A Legal Guide to the Business of Farming in Vermont

2005 Annual Report for ENE04-083

Project Type: Professional Development Program
Funds awarded in 2004: $59,069.00
Projected End Date: 12/31/2007
Region: Northeast
State: Vermont
Project Leader:
Debra Heleba
University of Vermont Extension

A Legal Guide to the Business of Farming in Vermont


In this project, we are developing a comprehensive legal guide to the business of farming in Vermont. The primary purpose of the guide is to provide a tool for use by agricultural service providers to better integrate legal issues into their existing business planning curricula and/or service delivery. The guide will not be a substitute for the services of an attorney. It will, however, help farm service providers and the farmers they serve: formulate farm business plans in the context of a wide range of legal issues that impact directly on farmers’ bottom lines; recognize the key legal issues in business formation, farm operation, estate planning, farm credit, and agricultural environmental regulation; recognize when an attorney’s services are necessary; and, become better informed consumers of legal services.

Objectives/Performance Targets

5000 people will learn about the guide. 200 personnel from Extension, USDA agencies, Vermont Agency of Agriculture, non-profit organizations; consultants; private practitioners; legal services offices; and others in the state of Vermont who provide technical assistance to farmers who are new to farming or are working to enhance the viability of their existing farms will access the guide on the internet. Of these:

- 150 will use the guide as a reference in providing assistance to their farm clients;

- 50 will use the guide as an on-line resource to 200 clients as an aid in drafting their farm business plans or conducting their farming business; and,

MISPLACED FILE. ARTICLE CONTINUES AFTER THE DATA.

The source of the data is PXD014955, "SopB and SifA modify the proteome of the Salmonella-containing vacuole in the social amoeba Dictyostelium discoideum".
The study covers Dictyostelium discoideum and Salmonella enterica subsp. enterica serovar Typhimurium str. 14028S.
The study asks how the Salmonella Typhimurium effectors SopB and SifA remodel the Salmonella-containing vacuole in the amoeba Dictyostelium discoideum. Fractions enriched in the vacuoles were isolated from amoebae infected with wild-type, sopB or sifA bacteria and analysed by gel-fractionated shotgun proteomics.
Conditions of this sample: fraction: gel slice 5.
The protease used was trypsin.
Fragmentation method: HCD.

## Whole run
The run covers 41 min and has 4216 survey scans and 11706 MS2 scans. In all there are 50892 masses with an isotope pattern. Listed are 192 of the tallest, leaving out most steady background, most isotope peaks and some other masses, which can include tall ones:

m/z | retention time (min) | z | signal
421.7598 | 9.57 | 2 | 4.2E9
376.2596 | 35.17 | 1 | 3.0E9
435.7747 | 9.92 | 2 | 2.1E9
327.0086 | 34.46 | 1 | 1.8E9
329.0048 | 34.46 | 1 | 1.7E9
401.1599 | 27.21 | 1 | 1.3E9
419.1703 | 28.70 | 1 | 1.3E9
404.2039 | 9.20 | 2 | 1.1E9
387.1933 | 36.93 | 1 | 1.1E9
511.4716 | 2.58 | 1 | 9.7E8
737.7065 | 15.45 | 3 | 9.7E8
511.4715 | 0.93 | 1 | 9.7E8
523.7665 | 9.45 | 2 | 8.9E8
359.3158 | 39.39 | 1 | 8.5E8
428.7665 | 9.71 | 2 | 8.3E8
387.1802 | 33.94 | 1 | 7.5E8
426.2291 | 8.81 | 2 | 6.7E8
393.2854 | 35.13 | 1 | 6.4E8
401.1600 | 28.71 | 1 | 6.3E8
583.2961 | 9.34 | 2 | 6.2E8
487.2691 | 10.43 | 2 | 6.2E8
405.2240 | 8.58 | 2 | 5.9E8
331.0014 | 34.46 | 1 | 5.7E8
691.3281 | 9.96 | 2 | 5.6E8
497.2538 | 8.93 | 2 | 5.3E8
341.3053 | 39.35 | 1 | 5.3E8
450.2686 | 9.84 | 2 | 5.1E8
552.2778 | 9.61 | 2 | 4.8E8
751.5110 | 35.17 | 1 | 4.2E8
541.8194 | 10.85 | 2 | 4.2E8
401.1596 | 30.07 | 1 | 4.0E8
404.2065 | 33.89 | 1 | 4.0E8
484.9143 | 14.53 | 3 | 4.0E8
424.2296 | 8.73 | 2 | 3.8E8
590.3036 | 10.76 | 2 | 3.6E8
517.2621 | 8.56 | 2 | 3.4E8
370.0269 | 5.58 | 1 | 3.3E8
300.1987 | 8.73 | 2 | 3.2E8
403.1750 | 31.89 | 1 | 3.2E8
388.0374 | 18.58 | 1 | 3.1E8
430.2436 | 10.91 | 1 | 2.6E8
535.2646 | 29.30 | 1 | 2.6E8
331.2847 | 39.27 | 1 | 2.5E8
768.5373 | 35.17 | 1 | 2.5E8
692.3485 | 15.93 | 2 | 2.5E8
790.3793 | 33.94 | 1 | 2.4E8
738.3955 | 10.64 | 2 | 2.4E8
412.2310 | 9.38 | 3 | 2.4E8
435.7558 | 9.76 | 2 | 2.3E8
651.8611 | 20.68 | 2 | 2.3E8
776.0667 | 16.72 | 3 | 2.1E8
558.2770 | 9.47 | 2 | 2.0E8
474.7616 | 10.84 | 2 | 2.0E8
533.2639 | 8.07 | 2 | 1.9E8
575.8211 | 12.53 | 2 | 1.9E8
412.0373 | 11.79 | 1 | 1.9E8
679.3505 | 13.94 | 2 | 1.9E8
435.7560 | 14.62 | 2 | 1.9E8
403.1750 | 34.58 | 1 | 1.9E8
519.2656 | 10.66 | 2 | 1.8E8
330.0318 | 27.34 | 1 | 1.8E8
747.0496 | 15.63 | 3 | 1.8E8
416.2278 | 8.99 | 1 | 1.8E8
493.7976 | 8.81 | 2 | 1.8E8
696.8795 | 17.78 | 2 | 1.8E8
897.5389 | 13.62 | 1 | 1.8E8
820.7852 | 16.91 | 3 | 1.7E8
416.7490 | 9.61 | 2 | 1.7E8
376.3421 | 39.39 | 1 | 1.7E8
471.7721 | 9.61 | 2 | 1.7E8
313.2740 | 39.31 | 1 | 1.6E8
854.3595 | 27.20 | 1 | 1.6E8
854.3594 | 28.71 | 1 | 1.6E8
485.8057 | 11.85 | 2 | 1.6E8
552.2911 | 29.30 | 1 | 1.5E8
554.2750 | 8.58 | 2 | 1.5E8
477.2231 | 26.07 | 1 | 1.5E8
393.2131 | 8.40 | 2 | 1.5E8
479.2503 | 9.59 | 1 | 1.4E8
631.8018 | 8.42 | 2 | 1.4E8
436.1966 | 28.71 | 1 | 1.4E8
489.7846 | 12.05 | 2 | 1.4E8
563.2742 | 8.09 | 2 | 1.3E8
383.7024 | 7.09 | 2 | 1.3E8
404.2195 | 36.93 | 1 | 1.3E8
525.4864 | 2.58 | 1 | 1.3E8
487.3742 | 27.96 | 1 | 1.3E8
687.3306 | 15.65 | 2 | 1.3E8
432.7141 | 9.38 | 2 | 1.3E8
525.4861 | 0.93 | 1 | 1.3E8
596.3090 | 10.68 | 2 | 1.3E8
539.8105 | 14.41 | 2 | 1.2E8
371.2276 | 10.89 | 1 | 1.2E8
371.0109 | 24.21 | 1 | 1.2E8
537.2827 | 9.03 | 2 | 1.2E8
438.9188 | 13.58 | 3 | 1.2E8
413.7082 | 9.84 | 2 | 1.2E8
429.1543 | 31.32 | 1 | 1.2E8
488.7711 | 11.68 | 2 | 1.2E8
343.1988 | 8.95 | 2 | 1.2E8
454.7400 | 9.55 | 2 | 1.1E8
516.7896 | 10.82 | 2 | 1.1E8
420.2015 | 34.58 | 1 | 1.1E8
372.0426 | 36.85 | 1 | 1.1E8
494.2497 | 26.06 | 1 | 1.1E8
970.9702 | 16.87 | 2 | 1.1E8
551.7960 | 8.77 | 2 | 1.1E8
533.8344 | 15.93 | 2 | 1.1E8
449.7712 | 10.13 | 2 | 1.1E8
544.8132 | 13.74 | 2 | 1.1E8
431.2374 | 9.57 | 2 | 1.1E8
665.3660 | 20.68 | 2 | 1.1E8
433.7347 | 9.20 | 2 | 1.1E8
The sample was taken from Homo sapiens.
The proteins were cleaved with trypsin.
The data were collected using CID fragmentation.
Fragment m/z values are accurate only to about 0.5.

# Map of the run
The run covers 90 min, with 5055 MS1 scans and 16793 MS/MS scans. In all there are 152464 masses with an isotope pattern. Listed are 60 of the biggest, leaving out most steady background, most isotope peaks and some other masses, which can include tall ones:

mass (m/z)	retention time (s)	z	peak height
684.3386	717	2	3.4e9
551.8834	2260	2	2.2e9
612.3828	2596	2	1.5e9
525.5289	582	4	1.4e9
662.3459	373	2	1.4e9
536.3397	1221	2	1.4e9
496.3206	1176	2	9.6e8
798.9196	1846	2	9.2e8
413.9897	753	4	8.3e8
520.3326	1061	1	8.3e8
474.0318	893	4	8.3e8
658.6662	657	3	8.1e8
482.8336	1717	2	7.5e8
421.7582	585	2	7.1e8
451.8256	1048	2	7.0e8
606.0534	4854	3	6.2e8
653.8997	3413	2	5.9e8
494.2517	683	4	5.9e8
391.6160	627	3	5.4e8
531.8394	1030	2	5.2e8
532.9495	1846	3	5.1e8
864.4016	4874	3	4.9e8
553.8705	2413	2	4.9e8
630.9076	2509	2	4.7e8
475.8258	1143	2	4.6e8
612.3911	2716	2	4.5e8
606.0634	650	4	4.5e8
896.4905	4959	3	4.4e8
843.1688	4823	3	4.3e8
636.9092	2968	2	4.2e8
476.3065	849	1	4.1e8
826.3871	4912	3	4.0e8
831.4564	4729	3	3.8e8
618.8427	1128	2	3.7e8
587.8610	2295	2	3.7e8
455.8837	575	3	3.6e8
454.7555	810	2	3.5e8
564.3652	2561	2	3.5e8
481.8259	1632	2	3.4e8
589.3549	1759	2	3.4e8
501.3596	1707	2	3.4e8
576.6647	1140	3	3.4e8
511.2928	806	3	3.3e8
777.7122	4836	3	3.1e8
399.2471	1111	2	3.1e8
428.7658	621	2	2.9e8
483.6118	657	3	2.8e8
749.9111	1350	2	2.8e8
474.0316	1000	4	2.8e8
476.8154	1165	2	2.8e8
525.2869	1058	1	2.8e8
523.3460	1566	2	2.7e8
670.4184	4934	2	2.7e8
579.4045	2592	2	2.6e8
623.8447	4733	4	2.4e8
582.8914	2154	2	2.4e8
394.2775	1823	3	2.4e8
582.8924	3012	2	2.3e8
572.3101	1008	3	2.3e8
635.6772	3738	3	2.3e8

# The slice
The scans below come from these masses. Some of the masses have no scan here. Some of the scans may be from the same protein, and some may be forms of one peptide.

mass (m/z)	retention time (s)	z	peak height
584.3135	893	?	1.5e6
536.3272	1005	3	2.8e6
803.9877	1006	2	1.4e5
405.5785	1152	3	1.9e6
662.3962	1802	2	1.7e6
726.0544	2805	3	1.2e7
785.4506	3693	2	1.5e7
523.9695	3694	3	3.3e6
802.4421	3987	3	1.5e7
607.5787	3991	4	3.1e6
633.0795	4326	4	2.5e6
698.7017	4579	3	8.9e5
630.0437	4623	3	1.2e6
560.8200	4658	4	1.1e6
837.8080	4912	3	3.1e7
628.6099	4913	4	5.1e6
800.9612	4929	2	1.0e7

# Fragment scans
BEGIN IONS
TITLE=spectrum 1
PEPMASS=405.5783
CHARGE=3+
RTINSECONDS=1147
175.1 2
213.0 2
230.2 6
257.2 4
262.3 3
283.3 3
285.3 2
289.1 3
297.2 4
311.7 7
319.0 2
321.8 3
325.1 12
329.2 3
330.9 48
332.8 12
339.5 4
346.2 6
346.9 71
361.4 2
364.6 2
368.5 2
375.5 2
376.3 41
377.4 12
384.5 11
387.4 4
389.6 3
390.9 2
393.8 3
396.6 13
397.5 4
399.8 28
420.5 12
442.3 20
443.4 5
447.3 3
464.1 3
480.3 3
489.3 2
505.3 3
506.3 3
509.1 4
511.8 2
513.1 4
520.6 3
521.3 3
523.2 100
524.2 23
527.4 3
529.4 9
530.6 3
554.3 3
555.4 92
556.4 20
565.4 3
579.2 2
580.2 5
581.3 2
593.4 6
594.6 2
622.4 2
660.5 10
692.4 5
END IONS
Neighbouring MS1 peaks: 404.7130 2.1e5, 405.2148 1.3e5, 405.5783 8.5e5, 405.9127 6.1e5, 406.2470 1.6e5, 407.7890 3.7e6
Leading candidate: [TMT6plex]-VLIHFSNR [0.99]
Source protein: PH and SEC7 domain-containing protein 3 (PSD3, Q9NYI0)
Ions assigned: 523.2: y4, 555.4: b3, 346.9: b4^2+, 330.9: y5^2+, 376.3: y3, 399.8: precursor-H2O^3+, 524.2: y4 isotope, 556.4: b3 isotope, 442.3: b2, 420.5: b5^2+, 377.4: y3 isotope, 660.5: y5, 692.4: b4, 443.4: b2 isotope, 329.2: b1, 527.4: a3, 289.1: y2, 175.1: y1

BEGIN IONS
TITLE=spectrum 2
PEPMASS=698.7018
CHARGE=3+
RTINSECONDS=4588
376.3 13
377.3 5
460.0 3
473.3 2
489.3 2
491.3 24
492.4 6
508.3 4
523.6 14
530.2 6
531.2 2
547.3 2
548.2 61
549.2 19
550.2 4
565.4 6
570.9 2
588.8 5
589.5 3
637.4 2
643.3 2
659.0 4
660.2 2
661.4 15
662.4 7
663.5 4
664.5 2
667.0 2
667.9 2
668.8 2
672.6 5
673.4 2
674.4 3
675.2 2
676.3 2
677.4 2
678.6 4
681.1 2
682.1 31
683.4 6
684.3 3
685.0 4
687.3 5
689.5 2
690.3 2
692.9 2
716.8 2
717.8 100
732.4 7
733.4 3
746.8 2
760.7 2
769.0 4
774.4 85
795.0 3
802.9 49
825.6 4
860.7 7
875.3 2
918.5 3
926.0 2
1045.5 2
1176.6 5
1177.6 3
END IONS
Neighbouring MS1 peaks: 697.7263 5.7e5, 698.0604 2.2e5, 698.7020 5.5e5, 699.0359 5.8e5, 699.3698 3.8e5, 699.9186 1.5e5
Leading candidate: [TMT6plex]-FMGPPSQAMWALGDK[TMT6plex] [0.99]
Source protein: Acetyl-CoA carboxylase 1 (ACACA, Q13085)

- 150 will integrate the guide in their professional activities with colleagues and clients in training peers, advising clients, delivering presentations or when authoring articles, fact sheets and web pages.


January – July 2005: First drafts of all sections are drafted, received, compiled and given a rough edit. Some sections are spot reviewed by subject-matter experts (attorneys, etc.).

August - October 2005: Farm case studies are written.

November - December 2005: Draft manuscript is reviewed by ten service providers and one farmer. Their feedback and individual comments are compiled and sent to authors for their review.

First drafts did take longer to write than we originally projected, due to complexity of the legal issues and recent and significant legislative action regarding some of the issues covered, particularly in the area of water quality. We also overestimated our ability to find other well qualified authors to cover all the topics that we wanted to address, particularly in the area of labor regulation and land use issues. The extra time was necessary to ensure that these issues were addressed accurately and comprehensivley.

Impacts and Contributions/Outcomes

The comments from our diverse set of reviewers were extensive and thoughtful. Our reviewers came from Agency of Agriculture, the Vermont Farm Viability Program, the Vermont Land Trust, UVM Extension and the Vermont Agency of Human Services (Medicare). While the reviewers all had various backgrounds and planned purposes for the resource, they were all enthusiastic about the draft. The reviewers provided valuable advice that will help us produce a final product that is a useful reference.